How Bias Makes Us Lie

Carol Kinsey Goman in her book The Truth About Lies in the Workplace claims we are all liars. She lists some of the reasons we fudge the truth at work:

• Get out of a meeting.
• Enhance our resumes.
• Avoid punishment
• Cover our ass.
• Protect other people.
• Preserve our reputation.

She suggests our proclivity to be biased acts as an enabler of lying.

For people in our in-group who look like us, talk like us and act like us, we tend to give them the benefit of the doubt. We may not be as honest as we should with people and things in our in-group since we do not want to hurt something or someone that is similar to us.

In-group bias leads us into vested interest bias. We assume that no one in our in-group would be untruthful to us. We trust them since they are special. We put them on a pedestal and assume they would never lead us astray. This is the reason courageous conversations with our families are so difficult.

For people in our out-group who do not look like us, talk like us and act like us, we see their differences as untruths because our experiences do not match their realities. No matter how credible their arguments may be, we will never trust their positions because they originate from an unfamiliar source.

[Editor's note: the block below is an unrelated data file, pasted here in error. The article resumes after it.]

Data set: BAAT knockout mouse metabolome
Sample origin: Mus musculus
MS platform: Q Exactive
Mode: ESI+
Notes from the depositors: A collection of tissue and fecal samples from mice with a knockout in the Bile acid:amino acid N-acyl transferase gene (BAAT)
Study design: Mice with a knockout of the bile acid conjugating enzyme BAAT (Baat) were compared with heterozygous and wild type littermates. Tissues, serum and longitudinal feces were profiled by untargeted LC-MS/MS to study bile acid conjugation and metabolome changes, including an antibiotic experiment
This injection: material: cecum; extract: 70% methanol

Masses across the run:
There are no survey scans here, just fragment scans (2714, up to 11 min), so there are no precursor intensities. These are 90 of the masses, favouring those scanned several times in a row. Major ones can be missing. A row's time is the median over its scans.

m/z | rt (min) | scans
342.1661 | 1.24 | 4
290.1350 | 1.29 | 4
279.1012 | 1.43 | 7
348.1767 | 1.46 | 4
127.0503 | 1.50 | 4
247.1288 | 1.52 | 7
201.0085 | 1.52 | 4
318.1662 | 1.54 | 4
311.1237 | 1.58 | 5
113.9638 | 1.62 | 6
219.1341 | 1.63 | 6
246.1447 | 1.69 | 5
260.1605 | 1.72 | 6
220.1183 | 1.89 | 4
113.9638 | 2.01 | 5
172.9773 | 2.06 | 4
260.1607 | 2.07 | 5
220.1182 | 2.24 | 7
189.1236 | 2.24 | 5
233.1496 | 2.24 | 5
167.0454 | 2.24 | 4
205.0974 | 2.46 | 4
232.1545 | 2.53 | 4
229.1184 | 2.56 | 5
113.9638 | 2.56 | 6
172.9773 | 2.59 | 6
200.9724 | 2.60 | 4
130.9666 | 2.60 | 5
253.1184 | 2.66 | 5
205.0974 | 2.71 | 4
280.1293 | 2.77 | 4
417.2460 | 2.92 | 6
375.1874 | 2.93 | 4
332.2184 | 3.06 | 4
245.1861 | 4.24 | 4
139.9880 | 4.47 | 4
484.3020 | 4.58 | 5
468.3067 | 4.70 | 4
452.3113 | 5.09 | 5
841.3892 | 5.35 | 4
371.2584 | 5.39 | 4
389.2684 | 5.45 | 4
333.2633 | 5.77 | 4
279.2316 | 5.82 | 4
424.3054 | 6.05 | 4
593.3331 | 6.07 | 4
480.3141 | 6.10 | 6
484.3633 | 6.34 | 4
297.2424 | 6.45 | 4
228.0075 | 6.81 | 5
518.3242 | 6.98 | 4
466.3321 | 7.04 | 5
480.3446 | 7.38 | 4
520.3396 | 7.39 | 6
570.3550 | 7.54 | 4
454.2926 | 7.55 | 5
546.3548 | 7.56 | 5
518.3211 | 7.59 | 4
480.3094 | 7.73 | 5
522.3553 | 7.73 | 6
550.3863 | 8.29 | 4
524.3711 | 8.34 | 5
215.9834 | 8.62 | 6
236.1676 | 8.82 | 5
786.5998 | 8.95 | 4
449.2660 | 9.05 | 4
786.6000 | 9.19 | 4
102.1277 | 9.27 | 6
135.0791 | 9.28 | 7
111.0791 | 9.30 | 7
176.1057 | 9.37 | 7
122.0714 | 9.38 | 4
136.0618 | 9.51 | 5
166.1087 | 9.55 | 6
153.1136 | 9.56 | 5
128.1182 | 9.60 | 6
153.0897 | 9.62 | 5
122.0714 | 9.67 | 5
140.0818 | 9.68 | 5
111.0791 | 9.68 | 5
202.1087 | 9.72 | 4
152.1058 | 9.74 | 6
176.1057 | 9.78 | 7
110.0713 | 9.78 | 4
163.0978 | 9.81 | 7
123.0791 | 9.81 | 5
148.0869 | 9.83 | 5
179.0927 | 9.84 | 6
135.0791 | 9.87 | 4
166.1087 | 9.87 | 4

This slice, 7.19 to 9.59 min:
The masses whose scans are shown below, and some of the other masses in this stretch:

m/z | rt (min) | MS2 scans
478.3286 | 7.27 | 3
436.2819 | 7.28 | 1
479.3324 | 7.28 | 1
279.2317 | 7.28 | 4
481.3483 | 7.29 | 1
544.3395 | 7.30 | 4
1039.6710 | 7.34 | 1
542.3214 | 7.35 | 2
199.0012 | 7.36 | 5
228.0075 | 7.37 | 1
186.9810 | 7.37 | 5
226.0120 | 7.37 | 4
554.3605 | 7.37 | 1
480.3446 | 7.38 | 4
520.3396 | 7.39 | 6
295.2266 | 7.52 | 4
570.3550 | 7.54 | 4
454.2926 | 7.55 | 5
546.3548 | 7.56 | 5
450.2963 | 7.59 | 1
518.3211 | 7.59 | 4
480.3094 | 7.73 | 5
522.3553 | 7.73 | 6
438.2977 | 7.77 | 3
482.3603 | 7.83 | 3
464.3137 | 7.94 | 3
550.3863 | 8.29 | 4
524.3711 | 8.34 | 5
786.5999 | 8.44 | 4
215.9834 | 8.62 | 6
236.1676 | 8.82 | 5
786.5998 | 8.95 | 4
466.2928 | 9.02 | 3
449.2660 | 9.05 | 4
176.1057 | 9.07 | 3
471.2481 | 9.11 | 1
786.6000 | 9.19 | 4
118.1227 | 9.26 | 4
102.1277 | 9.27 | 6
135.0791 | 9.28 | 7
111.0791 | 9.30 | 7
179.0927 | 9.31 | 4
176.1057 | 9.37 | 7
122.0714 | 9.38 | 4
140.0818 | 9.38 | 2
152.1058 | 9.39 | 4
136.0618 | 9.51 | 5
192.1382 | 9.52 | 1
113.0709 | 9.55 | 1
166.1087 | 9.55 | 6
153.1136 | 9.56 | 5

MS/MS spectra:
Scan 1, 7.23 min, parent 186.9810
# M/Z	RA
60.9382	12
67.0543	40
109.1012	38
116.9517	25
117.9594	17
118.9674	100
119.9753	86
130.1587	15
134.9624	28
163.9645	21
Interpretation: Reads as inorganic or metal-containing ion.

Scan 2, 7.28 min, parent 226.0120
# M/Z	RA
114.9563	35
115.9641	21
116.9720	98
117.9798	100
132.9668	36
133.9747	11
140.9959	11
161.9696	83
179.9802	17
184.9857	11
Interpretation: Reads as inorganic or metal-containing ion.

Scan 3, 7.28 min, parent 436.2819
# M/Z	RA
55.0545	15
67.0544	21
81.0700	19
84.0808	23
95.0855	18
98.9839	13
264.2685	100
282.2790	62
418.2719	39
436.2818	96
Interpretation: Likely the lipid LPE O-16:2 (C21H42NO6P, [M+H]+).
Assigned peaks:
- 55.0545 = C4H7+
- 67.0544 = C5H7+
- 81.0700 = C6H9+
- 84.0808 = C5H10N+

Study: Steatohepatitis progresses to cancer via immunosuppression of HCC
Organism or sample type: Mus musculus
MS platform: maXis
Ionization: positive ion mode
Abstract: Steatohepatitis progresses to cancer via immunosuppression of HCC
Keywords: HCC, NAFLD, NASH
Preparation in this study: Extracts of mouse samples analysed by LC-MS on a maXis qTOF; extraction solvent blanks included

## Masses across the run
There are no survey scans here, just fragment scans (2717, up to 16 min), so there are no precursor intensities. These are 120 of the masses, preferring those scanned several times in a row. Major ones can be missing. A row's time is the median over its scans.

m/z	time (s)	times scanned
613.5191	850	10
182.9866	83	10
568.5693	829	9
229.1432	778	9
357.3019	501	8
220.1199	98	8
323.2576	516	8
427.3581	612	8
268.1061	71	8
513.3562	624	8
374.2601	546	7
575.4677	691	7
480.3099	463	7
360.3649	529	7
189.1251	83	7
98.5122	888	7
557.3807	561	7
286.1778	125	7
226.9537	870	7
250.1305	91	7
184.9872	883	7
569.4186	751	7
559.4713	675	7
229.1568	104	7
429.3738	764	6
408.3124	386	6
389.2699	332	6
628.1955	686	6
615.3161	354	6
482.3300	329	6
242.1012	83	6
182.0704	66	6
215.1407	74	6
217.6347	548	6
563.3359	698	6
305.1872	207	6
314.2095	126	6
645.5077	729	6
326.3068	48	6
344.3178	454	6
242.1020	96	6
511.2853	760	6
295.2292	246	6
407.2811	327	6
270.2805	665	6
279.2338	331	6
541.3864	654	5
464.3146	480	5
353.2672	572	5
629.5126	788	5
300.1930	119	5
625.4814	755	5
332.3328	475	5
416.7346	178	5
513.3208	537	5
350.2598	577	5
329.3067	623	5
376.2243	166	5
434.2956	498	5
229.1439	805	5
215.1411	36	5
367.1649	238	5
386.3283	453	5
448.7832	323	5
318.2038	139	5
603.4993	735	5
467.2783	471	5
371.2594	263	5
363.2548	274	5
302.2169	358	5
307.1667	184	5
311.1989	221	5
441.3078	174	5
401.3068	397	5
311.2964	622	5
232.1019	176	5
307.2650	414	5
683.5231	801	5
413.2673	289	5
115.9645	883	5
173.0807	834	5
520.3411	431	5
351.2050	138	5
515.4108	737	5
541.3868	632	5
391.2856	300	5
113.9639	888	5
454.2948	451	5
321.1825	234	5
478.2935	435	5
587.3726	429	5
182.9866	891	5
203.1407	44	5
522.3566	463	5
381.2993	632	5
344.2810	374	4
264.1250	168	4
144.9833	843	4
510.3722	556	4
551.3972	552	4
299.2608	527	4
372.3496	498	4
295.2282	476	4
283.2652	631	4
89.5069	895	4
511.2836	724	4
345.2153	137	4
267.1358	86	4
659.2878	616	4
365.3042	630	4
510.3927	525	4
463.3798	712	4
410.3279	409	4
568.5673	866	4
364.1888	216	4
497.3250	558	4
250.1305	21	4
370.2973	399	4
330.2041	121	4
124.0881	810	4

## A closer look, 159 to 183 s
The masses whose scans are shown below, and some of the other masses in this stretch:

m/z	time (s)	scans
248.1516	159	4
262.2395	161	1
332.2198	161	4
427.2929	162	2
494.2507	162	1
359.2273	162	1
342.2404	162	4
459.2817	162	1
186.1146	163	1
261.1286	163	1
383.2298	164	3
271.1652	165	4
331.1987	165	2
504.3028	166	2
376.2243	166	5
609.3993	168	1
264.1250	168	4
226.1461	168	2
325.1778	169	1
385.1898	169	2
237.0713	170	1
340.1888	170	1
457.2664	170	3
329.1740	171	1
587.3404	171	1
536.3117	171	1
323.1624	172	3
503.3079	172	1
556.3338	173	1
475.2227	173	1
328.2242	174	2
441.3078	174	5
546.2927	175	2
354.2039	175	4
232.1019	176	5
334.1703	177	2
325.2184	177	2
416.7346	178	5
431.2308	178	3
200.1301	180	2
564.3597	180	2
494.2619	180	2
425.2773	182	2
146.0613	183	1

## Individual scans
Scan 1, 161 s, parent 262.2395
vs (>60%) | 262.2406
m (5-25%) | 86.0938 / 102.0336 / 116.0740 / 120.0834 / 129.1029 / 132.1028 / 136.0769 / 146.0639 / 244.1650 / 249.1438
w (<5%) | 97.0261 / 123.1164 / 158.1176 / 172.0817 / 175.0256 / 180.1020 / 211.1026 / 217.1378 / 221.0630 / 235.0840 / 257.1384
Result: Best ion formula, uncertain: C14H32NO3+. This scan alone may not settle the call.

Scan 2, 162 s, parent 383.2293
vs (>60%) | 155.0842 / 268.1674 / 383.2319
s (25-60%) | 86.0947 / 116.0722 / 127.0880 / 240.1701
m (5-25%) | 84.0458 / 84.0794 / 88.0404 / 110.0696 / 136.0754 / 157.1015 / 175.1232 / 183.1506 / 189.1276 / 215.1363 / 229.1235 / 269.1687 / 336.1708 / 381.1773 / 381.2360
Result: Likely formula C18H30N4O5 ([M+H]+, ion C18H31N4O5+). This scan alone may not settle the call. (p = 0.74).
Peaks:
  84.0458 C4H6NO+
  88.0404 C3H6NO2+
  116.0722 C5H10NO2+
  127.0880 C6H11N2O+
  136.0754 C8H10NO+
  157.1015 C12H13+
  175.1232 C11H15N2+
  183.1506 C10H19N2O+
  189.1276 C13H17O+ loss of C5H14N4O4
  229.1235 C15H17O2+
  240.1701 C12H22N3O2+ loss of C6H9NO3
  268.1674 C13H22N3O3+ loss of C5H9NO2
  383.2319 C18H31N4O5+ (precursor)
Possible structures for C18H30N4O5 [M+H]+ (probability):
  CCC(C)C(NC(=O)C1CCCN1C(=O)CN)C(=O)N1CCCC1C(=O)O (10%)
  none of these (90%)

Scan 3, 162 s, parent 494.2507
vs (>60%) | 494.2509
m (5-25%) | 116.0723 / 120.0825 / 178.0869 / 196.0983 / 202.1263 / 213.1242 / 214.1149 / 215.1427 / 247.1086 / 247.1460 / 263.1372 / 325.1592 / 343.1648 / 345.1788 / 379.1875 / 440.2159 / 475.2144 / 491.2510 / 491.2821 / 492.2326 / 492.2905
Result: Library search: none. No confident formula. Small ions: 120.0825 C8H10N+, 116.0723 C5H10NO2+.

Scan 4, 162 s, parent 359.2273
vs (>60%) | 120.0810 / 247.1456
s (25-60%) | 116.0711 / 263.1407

Millennials experience this when they go up against lifers in the federal government. Traditionalist and Baby Boomers will win the day against a millennial because the federal workspace rewards experience and longevity and punishes newness, creativity and innovation. Millennials are seen as the out-group. The message they receive is you have to earn your stripes around here before we take you seriously.

Confirmation bias is our tendency to overvalue information that supports our own experiences.
For example:

• Lack of eye contact suggests we are hiding something.
• A soft handshake means that person cannot be trusted.
• Her arms are folded, she is hiding something.

Yet when people in our in-group do some of the above behaviors, we will give them a pass.

Lying is also a pervasive problem before people get into the workplace. Over 50% of candidates lie on their resumes according to Steven D. Levitt, co-author of Freakonomics. 81% of people lie about themselves during a job interview says Brent Weiss and Robert Feldman from the University of Massachusetts.

Even former employees lie when they leave the workplace during exit interviews. We rarely provide truthful answers to exit interview questions because we want to maintain a good reputation with our former employer as we walk out the door.

I had a tribal elder once tell me that lying is the equivalent of stealing. When we lie in the workplace, we rip off the truth.

The next time someone lies to you, hold on to your wallet. It is one thing to be lied to; it is another thing to be broke in the process.

Leave a Comment

Leave a comment

Leave a Reply